Remains of two Vesuvius volcano victims found: What was the eruption of 79 AD?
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Culture Ministry announced on November 21 the discovery of well-preserved remains of two men, who perished during the volcanic eruption of Mount Vesuvius in 79 AD.
- The eruption was a catastrophic event that destroyed the ancient Roman city of Pompeii and killed around 16,000 people.
- Located in southern Italy near the coastal city of Naples, the 4,203-ft (1,281 metres) tall Vesuvius is the only active volcano in mainland Europe.
- Vesuvius has been classified as a complex volcano (also called a compound volcano), one that consists of a complex of two or more vents.
- Vesuvius typically has explosive eruptions and pyroclastic flows –– defined as a high-density mix of hot lava blocks, pumice, ash and volcanic gas.
- It has erupted more than 50 times, and is considered among the most dangerous volcanoes in the world due to its proximity to Naples and surrounding towns.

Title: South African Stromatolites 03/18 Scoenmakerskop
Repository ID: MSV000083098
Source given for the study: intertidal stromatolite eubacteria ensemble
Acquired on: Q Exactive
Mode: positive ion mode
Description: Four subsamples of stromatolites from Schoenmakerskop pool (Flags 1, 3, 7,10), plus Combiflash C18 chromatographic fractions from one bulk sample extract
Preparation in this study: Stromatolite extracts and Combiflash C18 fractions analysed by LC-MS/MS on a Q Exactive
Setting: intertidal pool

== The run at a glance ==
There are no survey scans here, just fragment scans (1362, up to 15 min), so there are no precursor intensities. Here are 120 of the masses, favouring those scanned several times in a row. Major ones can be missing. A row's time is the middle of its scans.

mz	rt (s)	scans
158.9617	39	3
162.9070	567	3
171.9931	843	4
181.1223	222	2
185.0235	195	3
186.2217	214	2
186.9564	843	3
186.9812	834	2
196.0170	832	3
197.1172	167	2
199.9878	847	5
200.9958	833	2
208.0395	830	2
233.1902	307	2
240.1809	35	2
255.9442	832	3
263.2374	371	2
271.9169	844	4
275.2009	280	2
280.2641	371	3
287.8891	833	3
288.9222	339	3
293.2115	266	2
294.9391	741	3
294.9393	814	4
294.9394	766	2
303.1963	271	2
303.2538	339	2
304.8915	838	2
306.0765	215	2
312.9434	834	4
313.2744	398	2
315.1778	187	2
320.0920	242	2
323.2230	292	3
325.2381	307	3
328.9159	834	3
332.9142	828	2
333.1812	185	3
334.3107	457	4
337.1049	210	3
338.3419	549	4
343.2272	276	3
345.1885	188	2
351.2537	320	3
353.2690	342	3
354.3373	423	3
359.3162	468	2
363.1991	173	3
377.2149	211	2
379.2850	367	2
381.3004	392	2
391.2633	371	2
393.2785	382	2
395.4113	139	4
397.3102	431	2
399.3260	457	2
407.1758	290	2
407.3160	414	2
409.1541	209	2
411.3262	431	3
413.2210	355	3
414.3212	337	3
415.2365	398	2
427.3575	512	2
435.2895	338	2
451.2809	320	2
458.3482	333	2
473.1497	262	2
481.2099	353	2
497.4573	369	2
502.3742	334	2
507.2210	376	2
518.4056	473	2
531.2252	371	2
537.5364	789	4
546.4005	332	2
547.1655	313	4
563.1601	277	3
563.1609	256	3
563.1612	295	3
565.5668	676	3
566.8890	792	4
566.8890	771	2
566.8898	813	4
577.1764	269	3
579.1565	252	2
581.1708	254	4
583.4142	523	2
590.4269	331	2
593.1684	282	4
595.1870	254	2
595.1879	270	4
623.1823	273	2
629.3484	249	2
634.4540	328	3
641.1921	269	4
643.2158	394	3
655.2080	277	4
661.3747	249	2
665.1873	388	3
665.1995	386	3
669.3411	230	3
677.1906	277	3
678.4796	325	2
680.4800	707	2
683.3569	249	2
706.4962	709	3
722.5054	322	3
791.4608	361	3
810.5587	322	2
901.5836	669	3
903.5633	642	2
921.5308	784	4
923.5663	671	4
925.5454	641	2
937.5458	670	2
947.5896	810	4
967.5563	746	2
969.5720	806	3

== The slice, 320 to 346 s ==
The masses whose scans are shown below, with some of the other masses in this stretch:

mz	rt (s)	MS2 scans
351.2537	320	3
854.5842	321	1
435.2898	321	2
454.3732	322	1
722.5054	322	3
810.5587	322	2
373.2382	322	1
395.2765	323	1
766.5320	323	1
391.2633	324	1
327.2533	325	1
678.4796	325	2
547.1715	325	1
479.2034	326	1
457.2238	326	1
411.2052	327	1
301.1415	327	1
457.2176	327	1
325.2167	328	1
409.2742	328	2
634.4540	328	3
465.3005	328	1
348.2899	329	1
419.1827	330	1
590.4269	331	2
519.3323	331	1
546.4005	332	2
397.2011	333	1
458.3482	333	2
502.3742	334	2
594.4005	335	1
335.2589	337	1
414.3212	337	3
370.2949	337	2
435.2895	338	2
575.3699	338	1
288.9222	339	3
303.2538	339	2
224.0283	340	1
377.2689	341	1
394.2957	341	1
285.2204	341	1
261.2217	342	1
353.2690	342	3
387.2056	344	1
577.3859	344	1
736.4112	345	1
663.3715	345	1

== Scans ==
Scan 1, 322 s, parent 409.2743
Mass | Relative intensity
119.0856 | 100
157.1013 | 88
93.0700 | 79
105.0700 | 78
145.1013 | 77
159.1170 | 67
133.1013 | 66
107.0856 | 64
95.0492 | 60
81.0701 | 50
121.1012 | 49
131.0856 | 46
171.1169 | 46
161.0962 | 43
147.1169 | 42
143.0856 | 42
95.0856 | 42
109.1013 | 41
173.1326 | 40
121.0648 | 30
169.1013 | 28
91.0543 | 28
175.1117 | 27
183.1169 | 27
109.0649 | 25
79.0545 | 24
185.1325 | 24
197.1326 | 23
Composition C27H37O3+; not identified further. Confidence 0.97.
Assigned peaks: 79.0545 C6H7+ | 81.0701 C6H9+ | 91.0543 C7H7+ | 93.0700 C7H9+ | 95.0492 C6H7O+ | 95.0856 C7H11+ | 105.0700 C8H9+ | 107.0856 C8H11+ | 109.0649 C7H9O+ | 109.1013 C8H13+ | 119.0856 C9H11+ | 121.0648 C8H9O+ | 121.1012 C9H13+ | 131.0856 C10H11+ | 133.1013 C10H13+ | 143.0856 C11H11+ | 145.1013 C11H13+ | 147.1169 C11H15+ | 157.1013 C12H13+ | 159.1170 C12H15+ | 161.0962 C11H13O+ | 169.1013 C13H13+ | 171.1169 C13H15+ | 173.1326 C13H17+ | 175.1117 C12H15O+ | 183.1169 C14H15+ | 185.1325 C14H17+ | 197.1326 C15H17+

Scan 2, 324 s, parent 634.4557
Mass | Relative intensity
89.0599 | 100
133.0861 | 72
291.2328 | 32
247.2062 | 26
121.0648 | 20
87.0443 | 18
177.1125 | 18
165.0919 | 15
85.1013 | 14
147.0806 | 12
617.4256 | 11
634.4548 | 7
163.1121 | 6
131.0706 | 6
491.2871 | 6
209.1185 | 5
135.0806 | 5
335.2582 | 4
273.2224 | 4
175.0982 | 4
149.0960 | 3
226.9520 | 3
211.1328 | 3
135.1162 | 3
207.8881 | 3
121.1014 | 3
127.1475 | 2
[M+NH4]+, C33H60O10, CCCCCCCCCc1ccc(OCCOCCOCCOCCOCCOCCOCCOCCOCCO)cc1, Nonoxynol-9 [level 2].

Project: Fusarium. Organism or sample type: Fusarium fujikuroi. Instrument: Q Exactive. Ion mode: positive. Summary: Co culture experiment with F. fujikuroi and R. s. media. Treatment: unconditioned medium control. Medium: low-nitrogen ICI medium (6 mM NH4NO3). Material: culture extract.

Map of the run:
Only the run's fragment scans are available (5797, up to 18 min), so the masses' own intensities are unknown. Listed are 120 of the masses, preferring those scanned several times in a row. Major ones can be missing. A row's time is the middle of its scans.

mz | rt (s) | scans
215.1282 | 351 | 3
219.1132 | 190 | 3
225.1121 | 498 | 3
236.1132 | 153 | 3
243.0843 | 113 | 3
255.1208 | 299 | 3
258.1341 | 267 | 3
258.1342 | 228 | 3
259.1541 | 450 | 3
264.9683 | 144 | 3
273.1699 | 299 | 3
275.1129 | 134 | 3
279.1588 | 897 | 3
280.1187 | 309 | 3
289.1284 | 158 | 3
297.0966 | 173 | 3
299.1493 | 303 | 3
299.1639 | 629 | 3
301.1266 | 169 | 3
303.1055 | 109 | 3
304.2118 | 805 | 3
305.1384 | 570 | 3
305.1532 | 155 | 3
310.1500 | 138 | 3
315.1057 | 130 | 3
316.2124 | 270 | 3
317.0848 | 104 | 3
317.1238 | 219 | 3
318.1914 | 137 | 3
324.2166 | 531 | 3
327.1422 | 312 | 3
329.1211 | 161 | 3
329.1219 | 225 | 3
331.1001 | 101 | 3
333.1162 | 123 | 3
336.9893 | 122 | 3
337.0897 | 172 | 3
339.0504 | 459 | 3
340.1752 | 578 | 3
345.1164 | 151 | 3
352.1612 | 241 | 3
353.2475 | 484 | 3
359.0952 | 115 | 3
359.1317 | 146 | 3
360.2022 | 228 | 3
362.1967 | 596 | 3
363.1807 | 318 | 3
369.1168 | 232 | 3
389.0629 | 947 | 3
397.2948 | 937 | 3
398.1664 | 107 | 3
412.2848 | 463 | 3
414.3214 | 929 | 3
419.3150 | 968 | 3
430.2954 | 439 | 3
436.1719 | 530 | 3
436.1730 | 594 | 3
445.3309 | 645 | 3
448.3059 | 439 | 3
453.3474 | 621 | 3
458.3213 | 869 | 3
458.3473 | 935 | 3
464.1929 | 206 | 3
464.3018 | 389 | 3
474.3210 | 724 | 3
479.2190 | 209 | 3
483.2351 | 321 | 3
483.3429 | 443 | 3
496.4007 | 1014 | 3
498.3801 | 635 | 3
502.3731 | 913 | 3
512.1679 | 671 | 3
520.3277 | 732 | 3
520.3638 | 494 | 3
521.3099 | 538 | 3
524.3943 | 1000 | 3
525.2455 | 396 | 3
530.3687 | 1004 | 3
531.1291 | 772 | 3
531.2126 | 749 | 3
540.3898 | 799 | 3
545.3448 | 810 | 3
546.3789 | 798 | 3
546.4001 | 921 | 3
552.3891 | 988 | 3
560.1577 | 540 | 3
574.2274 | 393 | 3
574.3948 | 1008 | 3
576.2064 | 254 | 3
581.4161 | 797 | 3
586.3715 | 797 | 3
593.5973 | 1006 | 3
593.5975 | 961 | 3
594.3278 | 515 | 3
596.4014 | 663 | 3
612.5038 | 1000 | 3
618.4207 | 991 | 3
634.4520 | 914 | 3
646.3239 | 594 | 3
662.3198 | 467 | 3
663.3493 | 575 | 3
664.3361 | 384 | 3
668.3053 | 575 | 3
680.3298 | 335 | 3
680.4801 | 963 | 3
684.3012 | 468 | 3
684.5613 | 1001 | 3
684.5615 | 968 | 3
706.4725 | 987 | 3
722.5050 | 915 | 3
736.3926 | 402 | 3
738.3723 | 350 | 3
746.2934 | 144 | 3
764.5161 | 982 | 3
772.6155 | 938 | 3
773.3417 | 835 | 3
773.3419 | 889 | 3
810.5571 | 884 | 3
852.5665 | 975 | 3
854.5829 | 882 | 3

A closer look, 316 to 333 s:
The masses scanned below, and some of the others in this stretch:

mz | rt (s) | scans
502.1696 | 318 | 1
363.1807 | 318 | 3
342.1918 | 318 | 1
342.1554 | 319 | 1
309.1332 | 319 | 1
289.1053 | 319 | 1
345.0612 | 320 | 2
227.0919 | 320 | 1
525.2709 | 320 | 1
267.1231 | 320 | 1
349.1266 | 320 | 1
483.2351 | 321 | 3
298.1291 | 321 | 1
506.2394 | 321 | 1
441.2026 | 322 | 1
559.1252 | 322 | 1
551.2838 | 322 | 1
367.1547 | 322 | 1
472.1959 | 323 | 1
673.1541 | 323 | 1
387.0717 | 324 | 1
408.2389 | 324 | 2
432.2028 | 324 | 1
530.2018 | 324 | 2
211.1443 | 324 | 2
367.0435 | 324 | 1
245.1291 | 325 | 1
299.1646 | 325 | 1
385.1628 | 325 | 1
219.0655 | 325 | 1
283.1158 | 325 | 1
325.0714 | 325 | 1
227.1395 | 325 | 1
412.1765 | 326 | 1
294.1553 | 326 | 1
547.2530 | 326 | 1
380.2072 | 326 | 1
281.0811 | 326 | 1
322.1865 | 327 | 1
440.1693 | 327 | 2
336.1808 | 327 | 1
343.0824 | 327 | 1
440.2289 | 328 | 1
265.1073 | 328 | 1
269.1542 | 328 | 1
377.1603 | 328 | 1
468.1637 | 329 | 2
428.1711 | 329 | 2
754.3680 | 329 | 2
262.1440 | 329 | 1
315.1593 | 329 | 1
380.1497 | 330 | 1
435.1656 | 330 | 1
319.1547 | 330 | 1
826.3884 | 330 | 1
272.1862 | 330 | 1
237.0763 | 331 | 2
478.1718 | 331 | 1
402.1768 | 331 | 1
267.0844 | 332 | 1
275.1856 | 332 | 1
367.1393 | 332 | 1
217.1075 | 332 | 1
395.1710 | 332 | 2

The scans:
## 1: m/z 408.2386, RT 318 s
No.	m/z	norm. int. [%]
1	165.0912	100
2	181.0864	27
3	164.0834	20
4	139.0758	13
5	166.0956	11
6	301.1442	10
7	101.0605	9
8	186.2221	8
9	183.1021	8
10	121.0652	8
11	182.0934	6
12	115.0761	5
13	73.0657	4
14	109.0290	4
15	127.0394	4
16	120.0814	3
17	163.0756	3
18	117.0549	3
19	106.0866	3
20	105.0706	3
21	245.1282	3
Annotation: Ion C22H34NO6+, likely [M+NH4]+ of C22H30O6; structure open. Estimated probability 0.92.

- Its last serious eruption, lasting two weeks, was in 1944 during World War II, which left 26 Italian civilians dead and around 12,000 displaced.
- Then in August of 79 AD, Vesuvius erupted, ejecting ashes, pumice and extremely hot gases to a great height, allowing the explosion to be seen from hundreds of kilometres away. A contemporary account described it as a “cloud of unusual size and appearance.”
- The debris then began drifting to Pompeii and its feeling residents. Conditions later worsened as a pyroclastic surge poured down the side of the mountain, and began to flow over everything that came in its path. The city was buried under thousands of tonnes of volcanic ash.